Volkswagen is pleading guilty, and two environmental groups are calling for billions of dollars in penalties, after the federal government capped a four-year investigation of the 2015 Dieselgate scandal by laying 60 charges against the company under the Canadian Environmental Protection Act (CEPA).
Environmental Defence and Ecojustice want the resulting fines invested in electric vehicle charging infrastructure and other elements of the carbon-free economy, as they’ve already been in other jurisdictions.
VW is expected to enter its plea in a Toronto courtroom Friday, the Globe and Mail reports.
Two of the 60 counts, filed Monday, were for providing misleading information. The other 58 related to “the alleged unlawful importation of nearly 128,000 vehicles that did not conform to prescribed vehicle emission standards between January 2008 and December 2015,” the Globe writes.
“Volkswagen AG has co-operated fully with the investigation by Environment and Climate Change Canada (ECCC),” the company said in an email. “At the hearing, the parties will submit for the court’s consideration a proposed plea resolution and seek its approval. The details of the proposed plea resolution will be presented at the hearing.”
Citing the Public Prosecution Service of Canada, the Globe says Volkswagen faces penalties of up to C$300,000 upon summary conviction or $1 million upon indictment for each count that took place before June 22, 2012. After that, the fines shift to $100,000 to $4 million per summary conviction, or $500,000 to $6 million per indictment.
“Court documents show that the majority of the counts relate to offences allegedly committed during the time covered by the potentially much stiffer penalties,” the Globe states. “The company is also accused of knowingly providing misleading information to the Minister of the Environment in December 2014 and March 2015.”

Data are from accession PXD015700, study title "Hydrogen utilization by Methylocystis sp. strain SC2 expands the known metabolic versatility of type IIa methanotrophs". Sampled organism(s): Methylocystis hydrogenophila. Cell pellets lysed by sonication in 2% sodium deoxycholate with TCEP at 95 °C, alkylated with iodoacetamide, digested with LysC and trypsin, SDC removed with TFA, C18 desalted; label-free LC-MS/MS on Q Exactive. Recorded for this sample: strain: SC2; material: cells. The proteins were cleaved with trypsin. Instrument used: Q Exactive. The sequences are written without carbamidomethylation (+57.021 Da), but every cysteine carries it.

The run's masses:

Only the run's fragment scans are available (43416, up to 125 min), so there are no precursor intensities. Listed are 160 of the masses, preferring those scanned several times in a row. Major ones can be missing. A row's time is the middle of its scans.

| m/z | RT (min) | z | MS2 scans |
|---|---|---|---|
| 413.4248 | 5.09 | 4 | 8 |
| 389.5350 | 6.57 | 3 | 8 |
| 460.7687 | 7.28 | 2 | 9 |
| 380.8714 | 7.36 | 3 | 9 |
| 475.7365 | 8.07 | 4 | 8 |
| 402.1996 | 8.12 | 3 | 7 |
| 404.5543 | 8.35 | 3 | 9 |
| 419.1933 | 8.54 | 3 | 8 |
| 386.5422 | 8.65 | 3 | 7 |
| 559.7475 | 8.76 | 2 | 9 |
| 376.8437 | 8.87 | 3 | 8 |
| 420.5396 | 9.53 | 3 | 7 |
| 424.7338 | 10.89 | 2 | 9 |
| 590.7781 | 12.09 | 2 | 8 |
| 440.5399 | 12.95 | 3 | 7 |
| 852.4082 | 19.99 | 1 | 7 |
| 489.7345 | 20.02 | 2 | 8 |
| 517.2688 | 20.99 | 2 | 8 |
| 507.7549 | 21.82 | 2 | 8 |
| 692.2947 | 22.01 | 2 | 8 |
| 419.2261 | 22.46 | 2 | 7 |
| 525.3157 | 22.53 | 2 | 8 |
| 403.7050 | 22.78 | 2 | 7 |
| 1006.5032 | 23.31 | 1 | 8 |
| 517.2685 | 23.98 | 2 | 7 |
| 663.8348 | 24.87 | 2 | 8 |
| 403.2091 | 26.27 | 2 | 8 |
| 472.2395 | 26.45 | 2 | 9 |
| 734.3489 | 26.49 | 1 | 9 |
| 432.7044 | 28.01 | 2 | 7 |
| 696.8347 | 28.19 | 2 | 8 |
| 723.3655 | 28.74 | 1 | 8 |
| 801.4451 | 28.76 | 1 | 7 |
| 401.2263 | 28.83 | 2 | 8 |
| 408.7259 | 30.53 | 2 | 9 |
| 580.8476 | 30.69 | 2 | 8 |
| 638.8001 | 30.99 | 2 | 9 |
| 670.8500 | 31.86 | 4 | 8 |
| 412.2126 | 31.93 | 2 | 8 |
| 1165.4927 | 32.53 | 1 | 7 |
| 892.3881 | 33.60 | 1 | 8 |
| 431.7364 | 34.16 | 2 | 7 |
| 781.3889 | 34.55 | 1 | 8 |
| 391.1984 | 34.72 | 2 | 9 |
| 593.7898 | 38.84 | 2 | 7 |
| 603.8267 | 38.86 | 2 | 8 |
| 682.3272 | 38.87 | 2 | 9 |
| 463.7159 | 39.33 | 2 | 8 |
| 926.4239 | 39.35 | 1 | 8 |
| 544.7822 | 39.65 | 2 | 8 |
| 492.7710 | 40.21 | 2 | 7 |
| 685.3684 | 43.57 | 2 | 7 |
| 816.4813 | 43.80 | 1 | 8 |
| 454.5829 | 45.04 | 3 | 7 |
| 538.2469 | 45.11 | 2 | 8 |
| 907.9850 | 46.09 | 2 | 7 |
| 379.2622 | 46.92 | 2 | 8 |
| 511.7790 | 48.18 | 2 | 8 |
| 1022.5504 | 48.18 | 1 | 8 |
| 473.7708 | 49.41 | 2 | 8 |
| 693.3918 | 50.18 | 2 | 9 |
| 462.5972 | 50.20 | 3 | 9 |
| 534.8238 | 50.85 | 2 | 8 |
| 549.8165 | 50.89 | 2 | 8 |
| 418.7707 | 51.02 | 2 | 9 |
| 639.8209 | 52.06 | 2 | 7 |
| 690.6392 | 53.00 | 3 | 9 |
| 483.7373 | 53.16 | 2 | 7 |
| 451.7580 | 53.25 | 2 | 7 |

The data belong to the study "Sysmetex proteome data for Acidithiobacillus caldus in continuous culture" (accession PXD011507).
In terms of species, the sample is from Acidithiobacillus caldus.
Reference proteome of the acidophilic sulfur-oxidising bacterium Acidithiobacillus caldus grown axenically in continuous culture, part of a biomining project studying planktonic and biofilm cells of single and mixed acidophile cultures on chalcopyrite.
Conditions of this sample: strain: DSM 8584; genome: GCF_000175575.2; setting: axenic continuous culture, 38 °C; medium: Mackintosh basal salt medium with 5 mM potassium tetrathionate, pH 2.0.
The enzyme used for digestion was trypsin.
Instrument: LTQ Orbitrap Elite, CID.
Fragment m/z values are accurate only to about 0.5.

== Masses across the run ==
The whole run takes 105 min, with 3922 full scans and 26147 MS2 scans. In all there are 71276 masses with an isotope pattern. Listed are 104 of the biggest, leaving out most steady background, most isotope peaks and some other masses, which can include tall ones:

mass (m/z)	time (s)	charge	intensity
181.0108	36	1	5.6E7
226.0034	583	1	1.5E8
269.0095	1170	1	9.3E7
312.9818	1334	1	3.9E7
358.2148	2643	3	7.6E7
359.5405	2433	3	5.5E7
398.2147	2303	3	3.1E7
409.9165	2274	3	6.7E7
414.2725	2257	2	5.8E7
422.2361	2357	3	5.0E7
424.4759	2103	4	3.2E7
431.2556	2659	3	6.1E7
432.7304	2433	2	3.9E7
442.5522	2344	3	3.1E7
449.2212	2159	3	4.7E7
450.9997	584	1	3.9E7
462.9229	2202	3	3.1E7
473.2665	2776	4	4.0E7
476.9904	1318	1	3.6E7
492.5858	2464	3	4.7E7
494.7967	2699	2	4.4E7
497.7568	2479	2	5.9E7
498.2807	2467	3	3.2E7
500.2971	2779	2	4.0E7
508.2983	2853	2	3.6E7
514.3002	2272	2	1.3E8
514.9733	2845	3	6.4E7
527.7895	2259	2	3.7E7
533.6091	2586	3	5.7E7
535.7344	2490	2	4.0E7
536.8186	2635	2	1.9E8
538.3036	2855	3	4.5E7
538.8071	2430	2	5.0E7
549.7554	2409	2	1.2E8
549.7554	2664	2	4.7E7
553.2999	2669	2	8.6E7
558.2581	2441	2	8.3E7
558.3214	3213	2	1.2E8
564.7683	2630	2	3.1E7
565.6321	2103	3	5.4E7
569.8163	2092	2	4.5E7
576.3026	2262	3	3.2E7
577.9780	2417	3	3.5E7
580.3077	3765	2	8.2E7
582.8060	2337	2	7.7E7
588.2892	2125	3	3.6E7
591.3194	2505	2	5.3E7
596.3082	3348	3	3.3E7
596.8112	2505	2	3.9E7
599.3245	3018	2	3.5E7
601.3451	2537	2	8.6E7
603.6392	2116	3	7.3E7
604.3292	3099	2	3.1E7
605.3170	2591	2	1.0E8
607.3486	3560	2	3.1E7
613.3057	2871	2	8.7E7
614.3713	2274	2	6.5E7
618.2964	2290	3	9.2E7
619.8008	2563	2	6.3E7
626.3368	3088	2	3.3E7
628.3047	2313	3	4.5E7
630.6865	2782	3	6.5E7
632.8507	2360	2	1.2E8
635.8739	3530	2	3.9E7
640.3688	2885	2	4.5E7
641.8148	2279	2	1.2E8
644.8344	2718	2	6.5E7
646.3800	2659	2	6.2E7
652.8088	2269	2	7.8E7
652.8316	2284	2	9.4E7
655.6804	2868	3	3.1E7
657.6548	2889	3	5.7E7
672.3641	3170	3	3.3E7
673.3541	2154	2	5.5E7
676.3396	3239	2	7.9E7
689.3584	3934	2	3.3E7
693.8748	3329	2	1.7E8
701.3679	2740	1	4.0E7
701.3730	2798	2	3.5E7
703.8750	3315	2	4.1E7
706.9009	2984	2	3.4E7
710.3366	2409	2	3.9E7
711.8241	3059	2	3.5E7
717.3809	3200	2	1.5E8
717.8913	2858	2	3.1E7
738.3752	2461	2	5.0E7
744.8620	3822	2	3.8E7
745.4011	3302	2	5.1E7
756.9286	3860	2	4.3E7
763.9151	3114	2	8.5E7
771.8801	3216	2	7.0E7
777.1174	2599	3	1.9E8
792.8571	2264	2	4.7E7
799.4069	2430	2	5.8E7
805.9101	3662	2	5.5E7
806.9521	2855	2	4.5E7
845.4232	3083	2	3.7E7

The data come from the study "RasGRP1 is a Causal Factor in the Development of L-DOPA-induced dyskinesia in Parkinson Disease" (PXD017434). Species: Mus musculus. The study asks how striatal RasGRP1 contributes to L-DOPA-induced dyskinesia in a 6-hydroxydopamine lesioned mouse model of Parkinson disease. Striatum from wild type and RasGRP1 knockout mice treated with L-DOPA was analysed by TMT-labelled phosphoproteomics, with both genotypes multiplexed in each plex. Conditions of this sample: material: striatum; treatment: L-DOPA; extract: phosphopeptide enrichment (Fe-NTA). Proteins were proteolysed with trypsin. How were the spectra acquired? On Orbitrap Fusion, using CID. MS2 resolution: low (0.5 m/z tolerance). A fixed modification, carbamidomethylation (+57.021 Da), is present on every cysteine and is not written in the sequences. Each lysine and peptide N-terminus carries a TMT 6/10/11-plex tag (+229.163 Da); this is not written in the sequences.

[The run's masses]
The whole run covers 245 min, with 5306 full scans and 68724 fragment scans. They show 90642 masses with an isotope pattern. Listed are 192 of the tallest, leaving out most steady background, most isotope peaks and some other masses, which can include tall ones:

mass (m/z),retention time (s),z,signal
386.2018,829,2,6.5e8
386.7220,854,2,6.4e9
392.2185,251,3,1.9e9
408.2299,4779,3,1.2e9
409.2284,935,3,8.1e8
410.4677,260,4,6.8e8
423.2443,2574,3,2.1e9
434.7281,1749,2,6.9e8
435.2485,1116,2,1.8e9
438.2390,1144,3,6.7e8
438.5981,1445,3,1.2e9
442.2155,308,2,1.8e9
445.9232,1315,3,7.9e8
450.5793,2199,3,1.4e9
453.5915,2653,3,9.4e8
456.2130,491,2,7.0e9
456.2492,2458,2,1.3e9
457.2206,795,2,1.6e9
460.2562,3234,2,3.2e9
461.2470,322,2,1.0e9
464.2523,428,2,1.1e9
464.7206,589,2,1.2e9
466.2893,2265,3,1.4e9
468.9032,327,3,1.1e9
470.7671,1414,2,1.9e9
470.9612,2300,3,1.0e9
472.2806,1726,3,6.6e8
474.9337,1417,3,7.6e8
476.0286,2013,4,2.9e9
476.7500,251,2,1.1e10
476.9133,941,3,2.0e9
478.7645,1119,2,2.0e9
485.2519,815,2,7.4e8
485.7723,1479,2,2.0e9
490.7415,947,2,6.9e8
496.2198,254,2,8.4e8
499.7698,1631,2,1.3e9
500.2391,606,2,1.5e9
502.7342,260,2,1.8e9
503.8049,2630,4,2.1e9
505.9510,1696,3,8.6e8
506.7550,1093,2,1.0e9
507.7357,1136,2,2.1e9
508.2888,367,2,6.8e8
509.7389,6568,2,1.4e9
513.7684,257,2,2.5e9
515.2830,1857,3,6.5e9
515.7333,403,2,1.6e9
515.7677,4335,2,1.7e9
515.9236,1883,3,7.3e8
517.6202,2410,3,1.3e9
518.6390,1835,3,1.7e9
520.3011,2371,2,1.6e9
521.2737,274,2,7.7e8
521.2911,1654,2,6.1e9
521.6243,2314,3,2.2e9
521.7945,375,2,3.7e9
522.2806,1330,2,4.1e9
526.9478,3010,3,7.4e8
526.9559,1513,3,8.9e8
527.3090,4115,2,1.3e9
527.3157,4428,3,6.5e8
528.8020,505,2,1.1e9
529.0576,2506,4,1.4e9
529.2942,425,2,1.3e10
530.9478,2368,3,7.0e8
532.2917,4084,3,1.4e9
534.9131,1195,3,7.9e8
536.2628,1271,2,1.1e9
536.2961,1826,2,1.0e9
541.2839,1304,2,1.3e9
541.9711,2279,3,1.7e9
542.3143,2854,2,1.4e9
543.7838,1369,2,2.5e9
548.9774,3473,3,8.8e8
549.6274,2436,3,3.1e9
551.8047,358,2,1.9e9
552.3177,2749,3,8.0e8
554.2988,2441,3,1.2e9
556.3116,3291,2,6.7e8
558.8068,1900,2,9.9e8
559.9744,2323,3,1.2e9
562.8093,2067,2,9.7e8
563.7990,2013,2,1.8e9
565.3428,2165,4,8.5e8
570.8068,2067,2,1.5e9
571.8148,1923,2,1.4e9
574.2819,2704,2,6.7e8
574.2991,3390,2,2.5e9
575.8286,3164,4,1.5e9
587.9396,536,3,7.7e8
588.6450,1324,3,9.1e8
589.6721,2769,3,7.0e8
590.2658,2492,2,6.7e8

The Globe notes that Dieselgate has already cost Volkswagen tens of billions of dollars, including US$20 billion in the United States and US$1.5 billion in Germany. While VW pleaded guilty in the U.S. three years ago, Canada moved slowly enough that Environmental Defence and the Canadian Association of Physicians for the Environment filed an August, 2017 Federal Court suit against then-environment minister Catherine McKenna in a bid to move the process along.
The department had opened an investigation into Volkswagen two years previously, then gone silent on its findings. That apparent inaction “basically puts a mark on Canada as a place to get away with dumping your crap into the environment and nothing will be done about it,” Environmental Defence Executive Director Tim Gray said at the time.
This week, Gray told the Globe and Mail the federal charges are “better late than never,” but expressed concern that VW might never be prosecuted for its actions in Canada. He added that it will penalties “in the billions” to deter future fraudulent behaviour.
“If this kind of thing is allowed to go ahead with just a slap on the wrist, they’ll see it as a cost of doing business,” he added.
“It is encouraging to see the federal government use the full powers of CEPA to hold polluters to account,” Ecojustice lawyer Amir Attaran said in a release. “However, we asked Environment and Climate Change Canada to investigate the parent Volkswagen in Germany and all its Canadian subsidiaries. In the United States, Volkswagen’s subsidiaries were investigated and prosecuted. Canadian subsidiaries of Volkswagen must not be left off the hook for their environmental crimes.”
In the joint release, Ecojustice and Environmental Defence note the fines Volkswagen has incurred in other countries were largely used “to pay for much-needed pollution prevention infrastructure such as electric vehicle charging stations. Volkswagen also signed a plea agreement with a U.S. court that precludes the company from pleading not guilty if prosecuted in other countries including in Canada.”
With Friday’s anticipated guilty plea, they say Canadian prosecutors should “seek significant fines commensurate with the massive scale of environmental crimes committed by the company, and in keeping with the billions of levies collected in other jurisdictions. They should ensure that these fines are invested in initiatives that can help accelerate Canada’s transition to a cleaner economy, such as building an electric vehicle charging network.”